Tire Knowledge

Tire Pressure Monitoring Systems

A tire pressure monitoring system (TPMS) is an electronic system designed to monitor the air pressure of a vehicle and display a warning if one or more tires are under or overinflated. TPMS systems were introduced on some models in the mid to late nineties and became standard on all models in September of 2007.

Direct TPMS Systems

Tire Pressure Monitoring SystemsVehicles that incorporate direct TPMS systems utilize individual sensor / transmitters in each tire and wheel assembly. The sensors can be a part of the valve stem assembly or a band mounted sensor that clamps around the wheel. Direct TPMS sensors broadcast tire pressure data to a receiver mounted in the vehicle. Processed TPMS data can be displayed as a warning or on some vehicles actual real-time pressure readings. Direct system sensors incorporate non replaceable batteries that will require replacement once battery life has depleted. Battery life will vary by manufacturer and conditions, but should last several years.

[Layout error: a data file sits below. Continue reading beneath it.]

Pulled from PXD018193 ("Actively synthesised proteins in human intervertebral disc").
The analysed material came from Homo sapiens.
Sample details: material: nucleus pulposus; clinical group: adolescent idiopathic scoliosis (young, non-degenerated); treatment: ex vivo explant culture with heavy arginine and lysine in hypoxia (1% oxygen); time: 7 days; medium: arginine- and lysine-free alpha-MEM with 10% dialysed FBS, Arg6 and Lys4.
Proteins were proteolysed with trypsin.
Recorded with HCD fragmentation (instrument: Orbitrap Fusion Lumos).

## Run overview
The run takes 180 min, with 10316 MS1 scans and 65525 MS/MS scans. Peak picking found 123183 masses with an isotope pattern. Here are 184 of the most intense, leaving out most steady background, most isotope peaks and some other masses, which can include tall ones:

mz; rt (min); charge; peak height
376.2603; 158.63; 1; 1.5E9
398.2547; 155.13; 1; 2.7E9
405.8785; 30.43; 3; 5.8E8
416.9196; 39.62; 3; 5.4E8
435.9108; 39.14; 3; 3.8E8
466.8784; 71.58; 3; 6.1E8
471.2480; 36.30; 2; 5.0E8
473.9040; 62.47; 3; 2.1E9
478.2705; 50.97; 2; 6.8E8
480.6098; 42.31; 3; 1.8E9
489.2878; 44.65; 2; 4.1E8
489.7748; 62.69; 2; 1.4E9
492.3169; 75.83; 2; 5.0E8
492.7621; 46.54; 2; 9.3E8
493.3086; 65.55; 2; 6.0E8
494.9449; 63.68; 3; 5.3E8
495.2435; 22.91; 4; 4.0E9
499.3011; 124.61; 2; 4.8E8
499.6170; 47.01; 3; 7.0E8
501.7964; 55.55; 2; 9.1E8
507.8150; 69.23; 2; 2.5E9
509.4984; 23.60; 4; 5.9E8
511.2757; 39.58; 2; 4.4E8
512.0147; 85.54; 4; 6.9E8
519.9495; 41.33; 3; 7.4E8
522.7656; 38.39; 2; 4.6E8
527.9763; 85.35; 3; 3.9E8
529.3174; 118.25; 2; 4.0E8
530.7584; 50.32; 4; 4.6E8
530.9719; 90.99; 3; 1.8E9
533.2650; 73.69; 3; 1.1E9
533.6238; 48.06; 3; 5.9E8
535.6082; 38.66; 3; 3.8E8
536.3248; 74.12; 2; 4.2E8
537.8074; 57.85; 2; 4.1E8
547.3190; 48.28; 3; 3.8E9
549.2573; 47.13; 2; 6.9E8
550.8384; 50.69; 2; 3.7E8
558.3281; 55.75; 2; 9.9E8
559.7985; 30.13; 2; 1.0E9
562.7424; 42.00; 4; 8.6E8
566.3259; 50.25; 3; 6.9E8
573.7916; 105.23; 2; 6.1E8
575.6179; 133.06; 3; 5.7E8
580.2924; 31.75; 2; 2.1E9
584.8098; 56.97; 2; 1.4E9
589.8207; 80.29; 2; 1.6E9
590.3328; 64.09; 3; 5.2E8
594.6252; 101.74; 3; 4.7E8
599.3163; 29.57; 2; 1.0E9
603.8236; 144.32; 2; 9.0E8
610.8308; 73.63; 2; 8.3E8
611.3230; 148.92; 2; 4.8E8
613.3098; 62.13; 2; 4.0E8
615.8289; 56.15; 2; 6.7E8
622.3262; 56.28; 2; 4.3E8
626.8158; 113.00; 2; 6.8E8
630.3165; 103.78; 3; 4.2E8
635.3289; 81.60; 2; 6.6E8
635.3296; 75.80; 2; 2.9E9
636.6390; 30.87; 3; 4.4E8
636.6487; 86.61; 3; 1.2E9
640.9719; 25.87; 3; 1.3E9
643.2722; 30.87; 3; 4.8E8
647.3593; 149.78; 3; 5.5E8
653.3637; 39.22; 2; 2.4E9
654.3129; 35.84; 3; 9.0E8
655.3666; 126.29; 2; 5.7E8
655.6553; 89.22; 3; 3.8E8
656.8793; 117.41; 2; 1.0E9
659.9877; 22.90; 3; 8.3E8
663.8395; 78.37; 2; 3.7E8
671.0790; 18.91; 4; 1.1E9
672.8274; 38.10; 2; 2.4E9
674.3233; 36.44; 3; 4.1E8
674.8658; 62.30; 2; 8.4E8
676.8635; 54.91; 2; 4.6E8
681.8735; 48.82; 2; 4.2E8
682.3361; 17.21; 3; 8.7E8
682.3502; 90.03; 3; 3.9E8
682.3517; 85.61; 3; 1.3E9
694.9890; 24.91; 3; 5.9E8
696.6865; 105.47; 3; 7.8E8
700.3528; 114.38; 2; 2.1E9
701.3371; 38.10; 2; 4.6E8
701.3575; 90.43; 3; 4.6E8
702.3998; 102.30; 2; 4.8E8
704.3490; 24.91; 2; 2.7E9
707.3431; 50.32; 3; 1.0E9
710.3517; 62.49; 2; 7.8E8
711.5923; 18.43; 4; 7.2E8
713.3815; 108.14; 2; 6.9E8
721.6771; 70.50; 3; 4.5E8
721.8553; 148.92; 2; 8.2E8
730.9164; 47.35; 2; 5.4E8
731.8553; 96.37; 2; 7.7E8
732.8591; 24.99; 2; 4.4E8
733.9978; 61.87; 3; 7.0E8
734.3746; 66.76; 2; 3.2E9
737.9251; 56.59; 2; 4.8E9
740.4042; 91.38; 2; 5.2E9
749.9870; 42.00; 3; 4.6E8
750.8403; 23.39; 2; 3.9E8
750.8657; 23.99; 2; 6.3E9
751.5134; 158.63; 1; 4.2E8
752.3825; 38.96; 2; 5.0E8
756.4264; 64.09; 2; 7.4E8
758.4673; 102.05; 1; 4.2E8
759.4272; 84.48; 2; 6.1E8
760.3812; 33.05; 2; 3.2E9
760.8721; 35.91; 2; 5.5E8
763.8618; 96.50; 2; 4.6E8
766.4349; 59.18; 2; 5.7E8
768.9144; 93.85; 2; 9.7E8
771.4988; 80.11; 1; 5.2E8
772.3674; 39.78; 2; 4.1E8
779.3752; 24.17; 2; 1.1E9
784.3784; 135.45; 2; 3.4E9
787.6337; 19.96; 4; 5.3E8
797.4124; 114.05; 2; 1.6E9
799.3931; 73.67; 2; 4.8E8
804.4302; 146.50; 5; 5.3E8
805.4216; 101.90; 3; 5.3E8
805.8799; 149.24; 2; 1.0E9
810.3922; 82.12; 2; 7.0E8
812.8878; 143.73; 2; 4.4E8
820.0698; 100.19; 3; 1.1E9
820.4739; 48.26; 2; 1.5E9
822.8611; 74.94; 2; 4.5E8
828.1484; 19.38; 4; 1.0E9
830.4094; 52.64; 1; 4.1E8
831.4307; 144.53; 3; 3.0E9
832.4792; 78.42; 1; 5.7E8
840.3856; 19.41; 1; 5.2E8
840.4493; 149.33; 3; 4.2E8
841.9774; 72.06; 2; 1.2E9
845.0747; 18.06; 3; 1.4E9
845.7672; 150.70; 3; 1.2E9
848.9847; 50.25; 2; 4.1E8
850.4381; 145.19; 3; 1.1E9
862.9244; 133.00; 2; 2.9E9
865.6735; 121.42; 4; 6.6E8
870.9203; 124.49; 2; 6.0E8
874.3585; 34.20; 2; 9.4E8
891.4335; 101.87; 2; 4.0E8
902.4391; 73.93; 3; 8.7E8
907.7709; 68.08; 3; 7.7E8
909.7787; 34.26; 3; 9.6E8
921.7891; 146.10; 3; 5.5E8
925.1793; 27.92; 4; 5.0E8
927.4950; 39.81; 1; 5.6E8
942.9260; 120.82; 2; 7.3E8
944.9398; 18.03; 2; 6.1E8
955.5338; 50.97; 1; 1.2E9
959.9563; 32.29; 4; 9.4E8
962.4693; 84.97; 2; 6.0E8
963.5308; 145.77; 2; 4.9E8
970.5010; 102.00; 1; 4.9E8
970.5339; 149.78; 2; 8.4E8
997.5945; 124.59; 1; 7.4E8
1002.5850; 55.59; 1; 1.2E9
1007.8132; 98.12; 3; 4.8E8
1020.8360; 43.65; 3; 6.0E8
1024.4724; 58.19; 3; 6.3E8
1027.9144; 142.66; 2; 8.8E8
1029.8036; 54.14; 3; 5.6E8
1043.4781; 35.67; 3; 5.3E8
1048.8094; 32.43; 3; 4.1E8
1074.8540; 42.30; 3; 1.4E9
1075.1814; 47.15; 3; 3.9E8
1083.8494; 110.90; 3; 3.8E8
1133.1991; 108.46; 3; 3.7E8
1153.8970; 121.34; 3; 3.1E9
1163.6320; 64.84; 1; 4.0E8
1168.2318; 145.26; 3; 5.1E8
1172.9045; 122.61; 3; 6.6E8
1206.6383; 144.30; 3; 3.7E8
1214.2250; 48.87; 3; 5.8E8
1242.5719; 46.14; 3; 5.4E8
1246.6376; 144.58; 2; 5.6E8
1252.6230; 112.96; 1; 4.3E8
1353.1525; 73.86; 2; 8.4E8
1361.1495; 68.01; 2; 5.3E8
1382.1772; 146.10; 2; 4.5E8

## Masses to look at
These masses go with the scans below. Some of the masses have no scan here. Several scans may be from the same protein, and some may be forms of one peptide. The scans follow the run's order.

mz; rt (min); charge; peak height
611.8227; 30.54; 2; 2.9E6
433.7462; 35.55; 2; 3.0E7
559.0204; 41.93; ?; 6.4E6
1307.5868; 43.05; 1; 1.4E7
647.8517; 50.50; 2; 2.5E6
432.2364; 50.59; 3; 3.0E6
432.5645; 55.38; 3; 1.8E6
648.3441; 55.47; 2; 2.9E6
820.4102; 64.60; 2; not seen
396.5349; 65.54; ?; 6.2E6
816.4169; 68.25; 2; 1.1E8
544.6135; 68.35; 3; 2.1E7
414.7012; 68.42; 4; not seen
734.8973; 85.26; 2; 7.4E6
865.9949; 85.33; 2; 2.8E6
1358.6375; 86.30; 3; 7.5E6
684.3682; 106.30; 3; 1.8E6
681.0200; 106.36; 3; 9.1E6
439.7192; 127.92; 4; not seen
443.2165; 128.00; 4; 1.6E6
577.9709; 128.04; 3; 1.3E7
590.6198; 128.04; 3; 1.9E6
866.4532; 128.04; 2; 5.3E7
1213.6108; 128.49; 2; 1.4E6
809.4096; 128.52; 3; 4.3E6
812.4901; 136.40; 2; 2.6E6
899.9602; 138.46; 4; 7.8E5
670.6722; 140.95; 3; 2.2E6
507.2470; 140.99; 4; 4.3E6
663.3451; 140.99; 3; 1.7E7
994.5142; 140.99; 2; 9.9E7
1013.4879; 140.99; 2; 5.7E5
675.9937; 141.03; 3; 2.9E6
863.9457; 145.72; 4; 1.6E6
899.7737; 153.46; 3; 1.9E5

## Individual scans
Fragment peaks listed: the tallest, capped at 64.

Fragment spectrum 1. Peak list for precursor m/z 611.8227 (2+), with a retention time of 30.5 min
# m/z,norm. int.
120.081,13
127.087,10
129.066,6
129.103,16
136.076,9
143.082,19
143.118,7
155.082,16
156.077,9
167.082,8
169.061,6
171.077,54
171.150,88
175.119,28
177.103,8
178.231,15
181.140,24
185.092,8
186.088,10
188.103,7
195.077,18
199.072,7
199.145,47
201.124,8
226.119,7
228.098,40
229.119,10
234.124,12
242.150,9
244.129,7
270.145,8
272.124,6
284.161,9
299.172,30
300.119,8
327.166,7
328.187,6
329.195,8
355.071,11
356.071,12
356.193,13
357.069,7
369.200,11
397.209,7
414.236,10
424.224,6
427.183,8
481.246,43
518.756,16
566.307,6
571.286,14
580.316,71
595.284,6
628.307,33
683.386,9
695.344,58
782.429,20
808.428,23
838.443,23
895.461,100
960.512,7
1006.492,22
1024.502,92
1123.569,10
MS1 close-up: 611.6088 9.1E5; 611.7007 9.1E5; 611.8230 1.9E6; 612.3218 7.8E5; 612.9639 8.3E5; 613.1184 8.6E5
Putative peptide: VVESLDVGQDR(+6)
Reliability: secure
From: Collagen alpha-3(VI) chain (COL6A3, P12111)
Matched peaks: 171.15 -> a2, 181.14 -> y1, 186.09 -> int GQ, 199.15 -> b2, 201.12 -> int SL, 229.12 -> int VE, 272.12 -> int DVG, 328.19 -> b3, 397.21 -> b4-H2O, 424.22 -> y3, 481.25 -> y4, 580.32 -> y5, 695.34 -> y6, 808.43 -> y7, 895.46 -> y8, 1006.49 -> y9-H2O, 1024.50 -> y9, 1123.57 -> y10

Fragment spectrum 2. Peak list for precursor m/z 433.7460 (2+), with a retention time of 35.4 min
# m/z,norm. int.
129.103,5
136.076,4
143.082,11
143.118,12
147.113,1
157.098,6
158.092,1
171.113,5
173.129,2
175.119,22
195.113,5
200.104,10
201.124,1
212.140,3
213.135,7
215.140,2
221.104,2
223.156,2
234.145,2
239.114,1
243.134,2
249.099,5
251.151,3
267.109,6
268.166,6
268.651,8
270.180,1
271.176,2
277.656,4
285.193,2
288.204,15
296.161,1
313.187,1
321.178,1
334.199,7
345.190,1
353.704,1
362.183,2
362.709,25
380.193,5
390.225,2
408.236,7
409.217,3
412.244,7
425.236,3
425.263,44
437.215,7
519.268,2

Indirect TPMS Systems

Indirect TPMS systems utilize the vehicles ABS system to detect low tire pressure conditions. As a tire loses air its overall diameter changes and subsequently turns at a higher rate of speed compared to the other tires. Your vehicles wheel speed sensors pick up the difference in rotational speed; this information can be used to send a warning message if certain conditions are met.

Maintenance

Many direct and non direct TPMS systems require a relearn procedure after a tire rotation. This relearn process is necessary with some manufactures to accurately warn the driver that a specific tire has pressure condition of over or underinflation. Some vehicles require special TPMS tools to relearn, reset, or replace sensors.